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Readability of hospice materials to prepare families for caregiving at the time of death

Authors

  • Karen A. Kehl,

    Corresponding author
    1. School of Nursing, University of Wisconsin-Madison, Madison, WI
    2. Institute of Clinical and Translational Research, University of Wisconsin-Madison, 600 Highland Avenue, CSC K6/354, Madison, WI 53792-2455
    • School of Nursing, University of Wisconsin-Madison, Madison, WI.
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    • Assistant Professor, School of Nursing; KL2 Scholar, Institute of Clinical and Translational Research.

  • Kayla N. McCarty

    1. School of Nursing, University of Wisconsin-Madison, Madison, WI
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    • Nursing Student.


  • Karen A. Kehl was supported by grant 1UL1RR025011 from the Clinical and Translational Science Award (CTSA) program of the National Center for Research Resources (NCRR), National Institutes of Health (NIH).

Abstract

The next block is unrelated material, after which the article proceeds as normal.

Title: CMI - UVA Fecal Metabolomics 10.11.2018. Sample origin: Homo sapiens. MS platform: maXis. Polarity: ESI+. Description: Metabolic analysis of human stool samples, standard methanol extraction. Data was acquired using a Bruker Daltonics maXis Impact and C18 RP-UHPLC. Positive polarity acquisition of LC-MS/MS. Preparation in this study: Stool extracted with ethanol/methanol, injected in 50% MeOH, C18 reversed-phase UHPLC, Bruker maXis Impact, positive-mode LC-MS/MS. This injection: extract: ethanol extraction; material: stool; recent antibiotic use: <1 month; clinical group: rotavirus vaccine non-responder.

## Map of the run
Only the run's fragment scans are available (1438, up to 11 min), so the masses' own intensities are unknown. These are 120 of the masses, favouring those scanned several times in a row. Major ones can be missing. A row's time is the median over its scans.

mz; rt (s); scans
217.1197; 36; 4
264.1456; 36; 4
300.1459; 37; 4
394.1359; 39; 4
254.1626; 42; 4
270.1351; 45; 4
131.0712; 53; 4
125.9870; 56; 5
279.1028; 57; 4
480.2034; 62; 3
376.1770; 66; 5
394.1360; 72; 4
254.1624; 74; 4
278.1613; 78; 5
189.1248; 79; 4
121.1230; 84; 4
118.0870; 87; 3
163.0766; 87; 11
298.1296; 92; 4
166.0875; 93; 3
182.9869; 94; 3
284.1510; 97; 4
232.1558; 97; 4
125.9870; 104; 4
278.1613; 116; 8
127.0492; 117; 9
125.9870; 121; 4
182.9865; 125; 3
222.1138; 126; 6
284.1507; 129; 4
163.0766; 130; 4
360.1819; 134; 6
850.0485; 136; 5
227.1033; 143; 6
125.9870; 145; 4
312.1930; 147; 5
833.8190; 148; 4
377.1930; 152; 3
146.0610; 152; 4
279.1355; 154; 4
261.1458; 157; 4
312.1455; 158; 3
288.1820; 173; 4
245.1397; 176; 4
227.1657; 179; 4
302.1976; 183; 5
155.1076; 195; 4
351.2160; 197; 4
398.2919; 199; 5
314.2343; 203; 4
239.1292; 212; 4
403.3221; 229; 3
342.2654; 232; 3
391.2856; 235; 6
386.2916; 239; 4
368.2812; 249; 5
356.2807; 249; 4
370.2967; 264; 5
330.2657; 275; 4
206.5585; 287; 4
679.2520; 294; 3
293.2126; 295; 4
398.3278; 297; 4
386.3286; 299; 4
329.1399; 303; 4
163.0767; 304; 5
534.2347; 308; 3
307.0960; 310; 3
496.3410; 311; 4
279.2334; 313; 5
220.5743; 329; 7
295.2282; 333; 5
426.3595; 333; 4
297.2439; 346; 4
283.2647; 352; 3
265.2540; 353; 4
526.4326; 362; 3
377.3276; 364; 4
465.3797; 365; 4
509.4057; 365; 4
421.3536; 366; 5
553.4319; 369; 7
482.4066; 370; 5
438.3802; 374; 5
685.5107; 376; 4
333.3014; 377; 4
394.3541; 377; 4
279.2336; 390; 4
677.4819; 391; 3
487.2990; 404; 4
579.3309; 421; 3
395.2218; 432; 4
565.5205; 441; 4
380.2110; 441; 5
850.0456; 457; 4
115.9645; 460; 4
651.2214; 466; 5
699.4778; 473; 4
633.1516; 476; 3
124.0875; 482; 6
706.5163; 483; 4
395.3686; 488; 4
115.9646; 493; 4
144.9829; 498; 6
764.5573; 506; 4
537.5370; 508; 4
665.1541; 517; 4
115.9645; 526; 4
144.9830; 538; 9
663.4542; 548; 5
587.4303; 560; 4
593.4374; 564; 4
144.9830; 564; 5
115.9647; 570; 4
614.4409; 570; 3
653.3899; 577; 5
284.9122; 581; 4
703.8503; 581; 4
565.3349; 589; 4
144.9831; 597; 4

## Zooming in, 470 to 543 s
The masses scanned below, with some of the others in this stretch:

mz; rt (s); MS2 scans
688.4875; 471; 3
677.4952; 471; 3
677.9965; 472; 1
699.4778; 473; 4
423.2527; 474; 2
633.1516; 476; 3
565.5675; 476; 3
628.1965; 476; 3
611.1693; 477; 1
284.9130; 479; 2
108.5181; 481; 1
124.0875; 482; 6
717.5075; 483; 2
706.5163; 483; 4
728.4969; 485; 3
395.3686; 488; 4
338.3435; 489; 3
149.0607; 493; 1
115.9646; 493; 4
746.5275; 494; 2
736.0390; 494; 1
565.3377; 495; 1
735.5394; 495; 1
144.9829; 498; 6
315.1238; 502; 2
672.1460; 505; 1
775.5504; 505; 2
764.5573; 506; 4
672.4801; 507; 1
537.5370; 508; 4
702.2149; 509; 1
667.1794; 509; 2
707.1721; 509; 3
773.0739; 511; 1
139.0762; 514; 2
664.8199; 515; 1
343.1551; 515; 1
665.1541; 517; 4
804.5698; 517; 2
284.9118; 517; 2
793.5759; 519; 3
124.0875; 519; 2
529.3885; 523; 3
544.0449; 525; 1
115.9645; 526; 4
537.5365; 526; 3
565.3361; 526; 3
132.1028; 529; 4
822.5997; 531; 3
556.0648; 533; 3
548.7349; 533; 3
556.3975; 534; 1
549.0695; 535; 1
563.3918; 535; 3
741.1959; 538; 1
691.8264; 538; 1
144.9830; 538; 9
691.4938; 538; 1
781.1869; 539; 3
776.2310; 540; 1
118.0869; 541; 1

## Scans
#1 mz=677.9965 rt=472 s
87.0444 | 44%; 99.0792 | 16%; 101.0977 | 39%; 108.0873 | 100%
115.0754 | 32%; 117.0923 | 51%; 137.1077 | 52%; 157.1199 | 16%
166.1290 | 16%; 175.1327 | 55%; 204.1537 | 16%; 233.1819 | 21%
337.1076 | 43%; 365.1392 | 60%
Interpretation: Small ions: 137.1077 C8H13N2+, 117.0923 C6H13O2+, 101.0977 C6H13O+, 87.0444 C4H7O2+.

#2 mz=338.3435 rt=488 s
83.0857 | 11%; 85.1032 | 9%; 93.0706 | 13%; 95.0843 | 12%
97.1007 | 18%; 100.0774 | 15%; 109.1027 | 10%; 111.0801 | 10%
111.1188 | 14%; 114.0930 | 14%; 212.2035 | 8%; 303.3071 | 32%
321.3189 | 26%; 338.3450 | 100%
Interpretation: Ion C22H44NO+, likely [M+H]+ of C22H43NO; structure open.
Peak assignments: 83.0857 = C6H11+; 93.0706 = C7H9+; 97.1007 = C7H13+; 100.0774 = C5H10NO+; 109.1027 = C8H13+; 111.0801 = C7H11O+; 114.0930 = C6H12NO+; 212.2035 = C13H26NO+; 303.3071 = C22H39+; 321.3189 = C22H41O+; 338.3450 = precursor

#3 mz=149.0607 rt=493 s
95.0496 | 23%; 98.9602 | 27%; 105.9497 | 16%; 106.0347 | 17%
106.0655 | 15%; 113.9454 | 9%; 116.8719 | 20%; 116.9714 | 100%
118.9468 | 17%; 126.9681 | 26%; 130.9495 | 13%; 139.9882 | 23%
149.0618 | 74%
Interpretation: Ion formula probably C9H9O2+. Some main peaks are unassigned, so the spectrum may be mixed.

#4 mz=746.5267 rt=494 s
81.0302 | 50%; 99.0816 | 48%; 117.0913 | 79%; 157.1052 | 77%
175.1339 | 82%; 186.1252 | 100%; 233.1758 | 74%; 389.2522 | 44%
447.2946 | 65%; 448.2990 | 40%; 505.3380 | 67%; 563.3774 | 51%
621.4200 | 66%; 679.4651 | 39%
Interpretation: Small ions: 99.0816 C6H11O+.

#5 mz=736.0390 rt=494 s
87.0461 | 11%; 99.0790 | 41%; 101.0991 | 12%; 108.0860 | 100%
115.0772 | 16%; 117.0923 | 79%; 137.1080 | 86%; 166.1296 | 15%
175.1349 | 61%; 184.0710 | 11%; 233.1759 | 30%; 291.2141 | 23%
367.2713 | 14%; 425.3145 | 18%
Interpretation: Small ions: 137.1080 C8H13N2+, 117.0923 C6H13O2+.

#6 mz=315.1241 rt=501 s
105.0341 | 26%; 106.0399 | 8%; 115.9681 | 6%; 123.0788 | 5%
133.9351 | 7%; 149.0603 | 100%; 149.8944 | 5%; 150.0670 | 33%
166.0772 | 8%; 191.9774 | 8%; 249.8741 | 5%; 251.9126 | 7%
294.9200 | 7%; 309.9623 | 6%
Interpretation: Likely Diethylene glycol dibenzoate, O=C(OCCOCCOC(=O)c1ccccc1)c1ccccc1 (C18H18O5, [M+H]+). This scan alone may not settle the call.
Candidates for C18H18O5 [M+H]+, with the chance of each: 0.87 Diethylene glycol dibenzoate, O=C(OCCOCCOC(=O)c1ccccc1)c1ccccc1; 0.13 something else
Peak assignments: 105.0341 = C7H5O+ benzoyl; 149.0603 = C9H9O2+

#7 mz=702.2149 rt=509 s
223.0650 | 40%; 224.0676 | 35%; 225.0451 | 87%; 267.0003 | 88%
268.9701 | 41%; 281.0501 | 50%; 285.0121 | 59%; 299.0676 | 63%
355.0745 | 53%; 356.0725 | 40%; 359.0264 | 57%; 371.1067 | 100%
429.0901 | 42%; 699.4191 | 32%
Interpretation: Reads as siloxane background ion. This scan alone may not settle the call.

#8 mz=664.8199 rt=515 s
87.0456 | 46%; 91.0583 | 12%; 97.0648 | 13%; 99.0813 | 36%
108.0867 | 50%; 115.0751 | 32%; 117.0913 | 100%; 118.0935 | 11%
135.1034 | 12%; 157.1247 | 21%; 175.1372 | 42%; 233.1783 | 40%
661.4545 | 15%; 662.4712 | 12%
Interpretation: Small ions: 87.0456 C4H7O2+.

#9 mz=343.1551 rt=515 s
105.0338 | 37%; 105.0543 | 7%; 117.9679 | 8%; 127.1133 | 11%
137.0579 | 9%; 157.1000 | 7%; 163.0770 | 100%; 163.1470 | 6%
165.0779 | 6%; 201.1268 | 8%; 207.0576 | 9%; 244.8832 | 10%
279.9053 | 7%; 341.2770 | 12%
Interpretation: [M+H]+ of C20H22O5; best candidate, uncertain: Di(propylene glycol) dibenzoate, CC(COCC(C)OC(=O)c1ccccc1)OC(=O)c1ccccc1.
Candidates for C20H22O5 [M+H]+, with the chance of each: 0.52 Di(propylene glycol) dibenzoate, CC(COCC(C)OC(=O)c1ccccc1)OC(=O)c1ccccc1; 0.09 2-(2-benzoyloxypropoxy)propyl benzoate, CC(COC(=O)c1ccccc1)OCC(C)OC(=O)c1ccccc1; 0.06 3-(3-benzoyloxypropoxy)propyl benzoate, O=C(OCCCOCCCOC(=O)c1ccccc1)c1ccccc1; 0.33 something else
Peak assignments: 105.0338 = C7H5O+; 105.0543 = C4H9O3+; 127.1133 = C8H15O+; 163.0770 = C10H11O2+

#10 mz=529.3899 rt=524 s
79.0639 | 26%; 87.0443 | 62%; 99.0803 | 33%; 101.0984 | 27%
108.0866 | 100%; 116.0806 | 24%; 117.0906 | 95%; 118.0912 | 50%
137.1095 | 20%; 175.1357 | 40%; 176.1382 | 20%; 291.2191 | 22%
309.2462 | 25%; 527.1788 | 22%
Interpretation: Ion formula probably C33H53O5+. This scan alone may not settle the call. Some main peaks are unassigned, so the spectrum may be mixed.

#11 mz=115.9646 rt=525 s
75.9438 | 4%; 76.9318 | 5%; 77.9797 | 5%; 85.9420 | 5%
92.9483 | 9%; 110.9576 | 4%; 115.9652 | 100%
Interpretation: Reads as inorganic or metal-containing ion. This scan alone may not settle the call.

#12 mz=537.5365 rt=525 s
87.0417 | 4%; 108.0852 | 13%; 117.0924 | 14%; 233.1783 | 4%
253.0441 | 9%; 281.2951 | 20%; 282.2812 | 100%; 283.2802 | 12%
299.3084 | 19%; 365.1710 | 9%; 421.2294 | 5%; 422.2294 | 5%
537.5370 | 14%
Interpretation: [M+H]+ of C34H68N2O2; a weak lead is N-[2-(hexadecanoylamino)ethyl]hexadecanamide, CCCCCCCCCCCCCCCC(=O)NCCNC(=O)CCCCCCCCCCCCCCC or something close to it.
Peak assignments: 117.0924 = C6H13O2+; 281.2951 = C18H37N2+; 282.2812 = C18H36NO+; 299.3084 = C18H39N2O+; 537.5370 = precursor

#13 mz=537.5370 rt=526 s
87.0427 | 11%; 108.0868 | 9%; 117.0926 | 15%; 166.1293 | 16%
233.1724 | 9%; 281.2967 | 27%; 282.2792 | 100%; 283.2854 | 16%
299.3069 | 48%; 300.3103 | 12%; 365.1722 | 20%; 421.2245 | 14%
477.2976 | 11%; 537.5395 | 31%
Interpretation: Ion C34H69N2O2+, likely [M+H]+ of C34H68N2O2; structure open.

Many health care materials are not written at levels that can be understood by most lay people. In this descriptive study, we examined the readability of documents used by hospices to prepare families for caregiving at the time of death. We used two common formulae to examine the documents. The mean Flesch–Kincaid grade level was 8.95 (SD 1.80). The mean Simple Measure of Gobbledygook grade level was 11.06 (SD 1.36). When we used the Colors Label Ease for Adult Readers instrument, it became evident that medical terminology was the primary reason for the high-grade levels. Most documents (78%) included medical terms that were directly (46.2%) or indirectly (25.6%) explained in the text. Modification of hospice materials could improve families' comprehension of information important for optimal end-of-life care. © 2012 Wiley Periodicals, Inc. Res Nurs Health 35:242–249, 2012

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